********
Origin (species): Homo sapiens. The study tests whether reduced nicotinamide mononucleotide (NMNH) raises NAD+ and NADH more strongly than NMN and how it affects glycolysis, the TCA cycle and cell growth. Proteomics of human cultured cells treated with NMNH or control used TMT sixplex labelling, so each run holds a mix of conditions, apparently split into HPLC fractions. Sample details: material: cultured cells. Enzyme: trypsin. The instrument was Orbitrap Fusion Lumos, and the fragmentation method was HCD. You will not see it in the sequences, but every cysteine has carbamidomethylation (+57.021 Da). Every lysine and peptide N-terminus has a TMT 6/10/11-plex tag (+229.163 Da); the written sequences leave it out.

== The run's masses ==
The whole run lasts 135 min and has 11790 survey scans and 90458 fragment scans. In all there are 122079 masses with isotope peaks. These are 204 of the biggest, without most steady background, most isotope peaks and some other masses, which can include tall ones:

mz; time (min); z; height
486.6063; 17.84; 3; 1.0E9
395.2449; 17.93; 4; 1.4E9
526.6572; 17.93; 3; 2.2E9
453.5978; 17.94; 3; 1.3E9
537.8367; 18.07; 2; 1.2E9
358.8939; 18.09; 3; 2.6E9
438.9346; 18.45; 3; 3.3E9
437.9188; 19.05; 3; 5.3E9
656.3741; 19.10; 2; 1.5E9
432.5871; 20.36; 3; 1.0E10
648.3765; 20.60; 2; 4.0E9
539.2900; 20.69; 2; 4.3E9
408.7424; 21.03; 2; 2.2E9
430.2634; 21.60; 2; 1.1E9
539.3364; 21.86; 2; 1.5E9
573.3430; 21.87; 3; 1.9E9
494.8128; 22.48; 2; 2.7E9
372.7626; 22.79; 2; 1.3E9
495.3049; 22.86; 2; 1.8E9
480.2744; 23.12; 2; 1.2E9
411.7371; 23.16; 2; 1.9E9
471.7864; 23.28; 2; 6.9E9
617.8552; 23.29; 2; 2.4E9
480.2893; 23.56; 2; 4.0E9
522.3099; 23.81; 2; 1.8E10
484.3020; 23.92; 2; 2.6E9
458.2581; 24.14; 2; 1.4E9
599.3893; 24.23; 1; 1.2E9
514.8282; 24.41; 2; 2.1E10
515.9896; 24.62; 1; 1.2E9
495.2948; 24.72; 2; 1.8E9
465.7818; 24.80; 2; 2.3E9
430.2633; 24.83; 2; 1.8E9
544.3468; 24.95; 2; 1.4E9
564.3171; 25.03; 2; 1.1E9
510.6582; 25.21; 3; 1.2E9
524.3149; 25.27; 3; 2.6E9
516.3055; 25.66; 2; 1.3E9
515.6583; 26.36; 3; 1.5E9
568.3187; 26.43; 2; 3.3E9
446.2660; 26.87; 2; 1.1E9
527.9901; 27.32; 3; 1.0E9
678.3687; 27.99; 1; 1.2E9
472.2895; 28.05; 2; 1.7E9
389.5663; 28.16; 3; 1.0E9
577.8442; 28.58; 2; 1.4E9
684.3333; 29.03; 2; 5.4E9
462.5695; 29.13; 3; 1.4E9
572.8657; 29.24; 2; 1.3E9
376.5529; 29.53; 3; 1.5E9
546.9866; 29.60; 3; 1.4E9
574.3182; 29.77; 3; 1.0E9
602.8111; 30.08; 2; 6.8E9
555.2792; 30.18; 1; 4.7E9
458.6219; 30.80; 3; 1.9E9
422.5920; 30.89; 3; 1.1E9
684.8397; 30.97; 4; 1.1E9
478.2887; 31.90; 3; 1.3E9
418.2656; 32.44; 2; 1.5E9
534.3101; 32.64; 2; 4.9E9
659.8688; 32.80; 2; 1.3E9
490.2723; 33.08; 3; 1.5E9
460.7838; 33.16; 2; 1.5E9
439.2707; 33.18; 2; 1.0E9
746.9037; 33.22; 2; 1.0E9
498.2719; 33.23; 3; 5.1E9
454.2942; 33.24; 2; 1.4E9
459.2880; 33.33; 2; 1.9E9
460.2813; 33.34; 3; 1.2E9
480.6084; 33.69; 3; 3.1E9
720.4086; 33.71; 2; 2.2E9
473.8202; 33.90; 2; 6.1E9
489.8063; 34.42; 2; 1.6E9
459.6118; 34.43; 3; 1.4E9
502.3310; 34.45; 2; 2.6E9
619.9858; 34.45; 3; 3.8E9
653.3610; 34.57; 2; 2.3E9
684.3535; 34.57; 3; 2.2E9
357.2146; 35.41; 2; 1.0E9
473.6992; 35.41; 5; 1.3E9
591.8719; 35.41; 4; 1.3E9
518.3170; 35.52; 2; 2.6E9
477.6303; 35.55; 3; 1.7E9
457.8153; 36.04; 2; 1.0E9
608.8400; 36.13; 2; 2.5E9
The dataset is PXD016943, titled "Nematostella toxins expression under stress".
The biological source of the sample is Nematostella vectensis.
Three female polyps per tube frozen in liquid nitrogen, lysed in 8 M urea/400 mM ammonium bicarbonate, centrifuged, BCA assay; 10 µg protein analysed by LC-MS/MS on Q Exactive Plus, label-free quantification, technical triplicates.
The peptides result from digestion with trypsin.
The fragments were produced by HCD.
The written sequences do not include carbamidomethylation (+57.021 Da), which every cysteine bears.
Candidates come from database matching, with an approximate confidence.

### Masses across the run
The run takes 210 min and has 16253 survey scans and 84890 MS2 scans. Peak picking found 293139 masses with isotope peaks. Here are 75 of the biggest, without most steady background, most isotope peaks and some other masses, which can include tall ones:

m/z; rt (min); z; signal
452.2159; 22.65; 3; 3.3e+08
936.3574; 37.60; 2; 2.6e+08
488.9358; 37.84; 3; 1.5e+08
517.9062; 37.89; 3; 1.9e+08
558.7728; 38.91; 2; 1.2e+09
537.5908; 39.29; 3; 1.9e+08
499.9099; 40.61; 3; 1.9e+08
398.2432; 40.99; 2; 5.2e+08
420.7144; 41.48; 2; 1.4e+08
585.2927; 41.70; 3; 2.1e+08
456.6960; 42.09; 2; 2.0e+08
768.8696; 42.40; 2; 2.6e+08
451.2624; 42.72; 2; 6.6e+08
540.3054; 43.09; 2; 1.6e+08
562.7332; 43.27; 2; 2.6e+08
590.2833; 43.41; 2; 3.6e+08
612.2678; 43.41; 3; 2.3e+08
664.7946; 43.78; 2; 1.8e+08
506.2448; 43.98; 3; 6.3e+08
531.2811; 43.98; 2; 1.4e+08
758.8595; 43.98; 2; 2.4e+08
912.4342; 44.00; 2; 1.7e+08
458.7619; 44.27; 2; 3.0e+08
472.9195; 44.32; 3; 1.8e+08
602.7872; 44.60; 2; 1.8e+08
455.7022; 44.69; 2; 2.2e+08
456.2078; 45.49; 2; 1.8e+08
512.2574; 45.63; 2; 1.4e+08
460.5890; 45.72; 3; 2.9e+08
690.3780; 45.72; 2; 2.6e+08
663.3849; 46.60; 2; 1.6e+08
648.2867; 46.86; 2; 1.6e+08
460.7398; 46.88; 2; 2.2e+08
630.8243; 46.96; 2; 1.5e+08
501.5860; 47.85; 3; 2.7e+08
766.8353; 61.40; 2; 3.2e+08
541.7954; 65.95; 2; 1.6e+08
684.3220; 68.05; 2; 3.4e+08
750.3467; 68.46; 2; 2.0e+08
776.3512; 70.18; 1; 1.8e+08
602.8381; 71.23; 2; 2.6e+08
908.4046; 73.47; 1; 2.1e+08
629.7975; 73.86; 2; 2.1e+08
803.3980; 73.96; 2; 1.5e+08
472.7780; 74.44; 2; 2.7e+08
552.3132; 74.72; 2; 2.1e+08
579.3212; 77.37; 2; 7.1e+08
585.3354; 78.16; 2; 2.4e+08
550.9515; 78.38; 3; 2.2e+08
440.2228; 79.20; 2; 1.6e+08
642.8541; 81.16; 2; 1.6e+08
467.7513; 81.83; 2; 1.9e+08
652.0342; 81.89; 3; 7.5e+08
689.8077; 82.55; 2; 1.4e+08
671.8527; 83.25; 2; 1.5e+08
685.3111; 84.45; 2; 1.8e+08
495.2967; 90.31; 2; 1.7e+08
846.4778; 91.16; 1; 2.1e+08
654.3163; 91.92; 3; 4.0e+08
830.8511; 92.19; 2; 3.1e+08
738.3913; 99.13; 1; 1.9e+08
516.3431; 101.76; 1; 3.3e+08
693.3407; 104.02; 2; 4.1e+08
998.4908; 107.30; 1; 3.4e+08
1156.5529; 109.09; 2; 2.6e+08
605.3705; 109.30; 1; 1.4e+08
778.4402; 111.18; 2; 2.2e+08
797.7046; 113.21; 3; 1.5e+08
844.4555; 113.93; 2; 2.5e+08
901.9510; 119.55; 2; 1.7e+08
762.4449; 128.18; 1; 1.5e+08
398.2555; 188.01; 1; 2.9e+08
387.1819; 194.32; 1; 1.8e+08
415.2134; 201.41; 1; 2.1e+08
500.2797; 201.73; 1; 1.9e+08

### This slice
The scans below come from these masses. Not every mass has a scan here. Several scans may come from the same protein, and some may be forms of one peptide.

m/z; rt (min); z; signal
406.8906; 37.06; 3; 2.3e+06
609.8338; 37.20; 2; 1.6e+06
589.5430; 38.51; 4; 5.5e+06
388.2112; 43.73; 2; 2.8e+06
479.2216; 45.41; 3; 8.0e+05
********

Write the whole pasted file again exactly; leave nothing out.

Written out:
Origin (species): Homo sapiens. The study tests whether reduced nicotinamide mononucleotide (NMNH) raises NAD+ and NADH more strongly than NMN and how it affects glycolysis, the TCA cycle and cell growth. Proteomics of human cultured cells treated with NMNH or control used TMT sixplex labelling, so each run holds a mix of conditions, apparently split into HPLC fractions. Sample details: material: cultured cells. Enzyme: trypsin. The instrument was Orbitrap Fusion Lumos, and the fragmentation method was HCD. You will not see it in the sequences, but every cysteine has carbamidomethylation (+57.021 Da). Every lysine and peptide N-terminus has a TMT 6/10/11-plex tag (+229.163 Da); the written sequences leave it out.

== The run's masses ==
The whole run lasts 135 min and has 11790 survey scans and 90458 fragment scans. In all there are 122079 masses with isotope peaks. These are 204 of the biggest, without most steady background, most isotope peaks and some other masses, which can include tall ones:

mz; time (min); z; height
486.6063; 17.84; 3; 1.0E9
395.2449; 17.93; 4; 1.4E9
526.6572; 17.93; 3; 2.2E9
453.5978; 17.94; 3; 1.3E9
537.8367; 18.07; 2; 1.2E9
358.8939; 18.09; 3; 2.6E9
438.9346; 18.45; 3; 3.3E9
437.9188; 19.05; 3; 5.3E9
656.3741; 19.10; 2; 1.5E9
432.5871; 20.36; 3; 1.0E10
648.3765; 20.60; 2; 4.0E9
539.2900; 20.69; 2; 4.3E9
408.7424; 21.03; 2; 2.2E9
430.2634; 21.60; 2; 1.1E9
539.3364; 21.86; 2; 1.5E9
573.3430; 21.87; 3; 1.9E9
494.8128; 22.48; 2; 2.7E9
372.7626; 22.79; 2; 1.3E9
495.3049; 22.86; 2; 1.8E9
480.2744; 23.12; 2; 1.2E9
411.7371; 23.16; 2; 1.9E9
471.7864; 23.28; 2; 6.9E9
617.8552; 23.29; 2; 2.4E9
480.2893; 23.56; 2; 4.0E9
522.3099; 23.81; 2; 1.8E10
484.3020; 23.92; 2; 2.6E9
458.2581; 24.14; 2; 1.4E9
599.3893; 24.23; 1; 1.2E9
514.8282; 24.41; 2; 2.1E10
515.9896; 24.62; 1; 1.2E9
495.2948; 24.72; 2; 1.8E9
465.7818; 24.80; 2; 2.3E9
430.2633; 24.83; 2; 1.8E9
544.3468; 24.95; 2; 1.4E9
564.3171; 25.03; 2; 1.1E9
510.6582; 25.21; 3; 1.2E9
524.3149; 25.27; 3; 2.6E9
516.3055; 25.66; 2; 1.3E9
515.6583; 26.36; 3; 1.5E9
568.3187; 26.43; 2; 3.3E9
446.2660; 26.87; 2; 1.1E9
527.9901; 27.32; 3; 1.0E9
678.3687; 27.99; 1; 1.2E9
472.2895; 28.05; 2; 1.7E9
389.5663; 28.16; 3; 1.0E9
577.8442; 28.58; 2; 1.4E9
684.3333; 29.03; 2; 5.4E9
462.5695; 29.13; 3; 1.4E9
572.8657; 29.24; 2; 1.3E9
376.5529; 29.53; 3; 1.5E9
546.9866; 29.60; 3; 1.4E9
574.3182; 29.77; 3; 1.0E9
602.8111; 30.08; 2; 6.8E9
555.2792; 30.18; 1; 4.7E9
458.6219; 30.80; 3; 1.9E9
422.5920; 30.89; 3; 1.1E9
684.8397; 30.97; 4; 1.1E9
478.2887; 31.90; 3; 1.3E9
418.2656; 32.44; 2; 1.5E9
534.3101; 32.64; 2; 4.9E9
659.8688; 32.80; 2; 1.3E9
490.2723; 33.08; 3; 1.5E9
460.7838; 33.16; 2; 1.5E9
439.2707; 33.18; 2; 1.0E9
746.9037; 33.22; 2; 1.0E9
498.2719; 33.23; 3; 5.1E9
454.2942; 33.24; 2; 1.4E9
459.2880; 33.33; 2; 1.9E9
460.2813; 33.34; 3; 1.2E9
480.6084; 33.69; 3; 3.1E9
720.4086; 33.71; 2; 2.2E9
473.8202; 33.90; 2; 6.1E9
489.8063; 34.42; 2; 1.6E9
459.6118; 34.43; 3; 1.4E9
502.3310; 34.45; 2; 2.6E9
619.9858; 34.45; 3; 3.8E9
653.3610; 34.57; 2; 2.3E9
684.3535; 34.57; 3; 2.2E9
357.2146; 35.41; 2; 1.0E9
473.6992; 35.41; 5; 1.3E9
591.8719; 35.41; 4; 1.3E9
518.3170; 35.52; 2; 2.6E9
477.6303; 35.55; 3; 1.7E9
457.8153; 36.04; 2; 1.0E9
608.8400; 36.13; 2; 2.5E9
The dataset is PXD016943, titled "Nematostella toxins expression under stress".
The biological source of the sample is Nematostella vectensis.
Three female polyps per tube frozen in liquid nitrogen, lysed in 8 M urea/400 mM ammonium bicarbonate, centrifuged, BCA assay; 10 µg protein analysed by LC-MS/MS on Q Exactive Plus, label-free quantification, technical triplicates.
The peptides result from digestion with trypsin.
The fragments were produced by HCD.
The written sequences do not include carbamidomethylation (+57.021 Da), which every cysteine bears.
Candidates come from database matching, with an approximate confidence.

### Masses across the run
The run takes 210 min and has 16253 survey scans and 84890 MS2 scans. Peak picking found 293139 masses with isotope peaks. Here are 75 of the biggest, without most steady background, most isotope peaks and some other masses, which can include tall ones:

m/z; rt (min); z; signal
452.2159; 22.65; 3; 3.3e+08
936.3574; 37.60; 2; 2.6e+08
488.9358; 37.84; 3; 1.5e+08
517.9062; 37.89; 3; 1.9e+08
558.7728; 38.91; 2; 1.2e+09
537.5908; 39.29; 3; 1.9e+08
499.9099; 40.61; 3; 1.9e+08
398.2432; 40.99; 2; 5.2e+08
420.7144; 41.48; 2; 1.4e+08
585.2927; 41.70; 3; 2.1e+08
456.6960; 42.09; 2; 2.0e+08
768.8696; 42.40; 2; 2.6e+08
451.2624; 42.72; 2; 6.6e+08
540.3054; 43.09; 2; 1.6e+08
562.7332; 43.27; 2; 2.6e+08
590.2833; 43.41; 2; 3.6e+08
612.2678; 43.41; 3; 2.3e+08
664.7946; 43.78; 2; 1.8e+08
506.2448; 43.98; 3; 6.3e+08
531.2811; 43.98; 2; 1.4e+08
758.8595; 43.98; 2; 2.4e+08
912.4342; 44.00; 2; 1.7e+08
458.7619; 44.27; 2; 3.0e+08
472.9195; 44.32; 3; 1.8e+08
602.7872; 44.60; 2; 1.8e+08
455.7022; 44.69; 2; 2.2e+08
456.2078; 45.49; 2; 1.8e+08
512.2574; 45.63; 2; 1.4e+08
460.5890; 45.72; 3; 2.9e+08
690.3780; 45.72; 2; 2.6e+08
663.3849; 46.60; 2; 1.6e+08
648.2867; 46.86; 2; 1.6e+08
460.7398; 46.88; 2; 2.2e+08
630.8243; 46.96; 2; 1.5e+08
501.5860; 47.85; 3; 2.7e+08
766.8353; 61.40; 2; 3.2e+08
541.7954; 65.95; 2; 1.6e+08
684.3220; 68.05; 2; 3.4e+08
750.3467; 68.46; 2; 2.0e+08
776.3512; 70.18; 1; 1.8e+08
602.8381; 71.23; 2; 2.6e+08
908.4046; 73.47; 1; 2.1e+08
629.7975; 73.86; 2; 2.1e+08
803.3980; 73.96; 2; 1.5e+08
472.7780; 74.44; 2; 2.7e+08
552.3132; 74.72; 2; 2.1e+08
579.3212; 77.37; 2; 7.1e+08
585.3354; 78.16; 2; 2.4e+08
550.9515; 78.38; 3; 2.2e+08
440.2228; 79.20; 2; 1.6e+08
642.8541; 81.16; 2; 1.6e+08
467.7513; 81.83; 2; 1.9e+08
652.0342; 81.89; 3; 7.5e+08
689.8077; 82.55; 2; 1.4e+08
671.8527; 83.25; 2; 1.5e+08
685.3111; 84.45; 2; 1.8e+08
495.2967; 90.31; 2; 1.7e+08
846.4778; 91.16; 1; 2.1e+08
654.3163; 91.92; 3; 4.0e+08
830.8511; 92.19; 2; 3.1e+08
738.3913; 99.13; 1; 1.9e+08
516.3431; 101.76; 1; 3.3e+08
693.3407; 104.02; 2; 4.1e+08
998.4908; 107.30; 1; 3.4e+08
1156.5529; 109.09; 2; 2.6e+08
605.3705; 109.30; 1; 1.4e+08
778.4402; 111.18; 2; 2.2e+08
797.7046; 113.21; 3; 1.5e+08
844.4555; 113.93; 2; 2.5e+08
901.9510; 119.55; 2; 1.7e+08
762.4449; 128.18; 1; 1.5e+08
398.2555; 188.01; 1; 2.9e+08
387.1819; 194.32; 1; 1.8e+08
415.2134; 201.41; 1; 2.1e+08
500.2797; 201.73; 1; 1.9e+08

### This slice
The scans below come from these masses. Not every mass has a scan here. Several scans may come from the same protein, and some may be forms of one peptide.

m/z; rt (min); z; signal
406.8906; 37.06; 3; 2.3e+06
609.8338; 37.20; 2; 1.6e+06
589.5430; 38.51; 4; 5.5e+06
388.2112; 43.73; 2; 2.8e+06
479.2216; 45.41; 3; 8.0e+05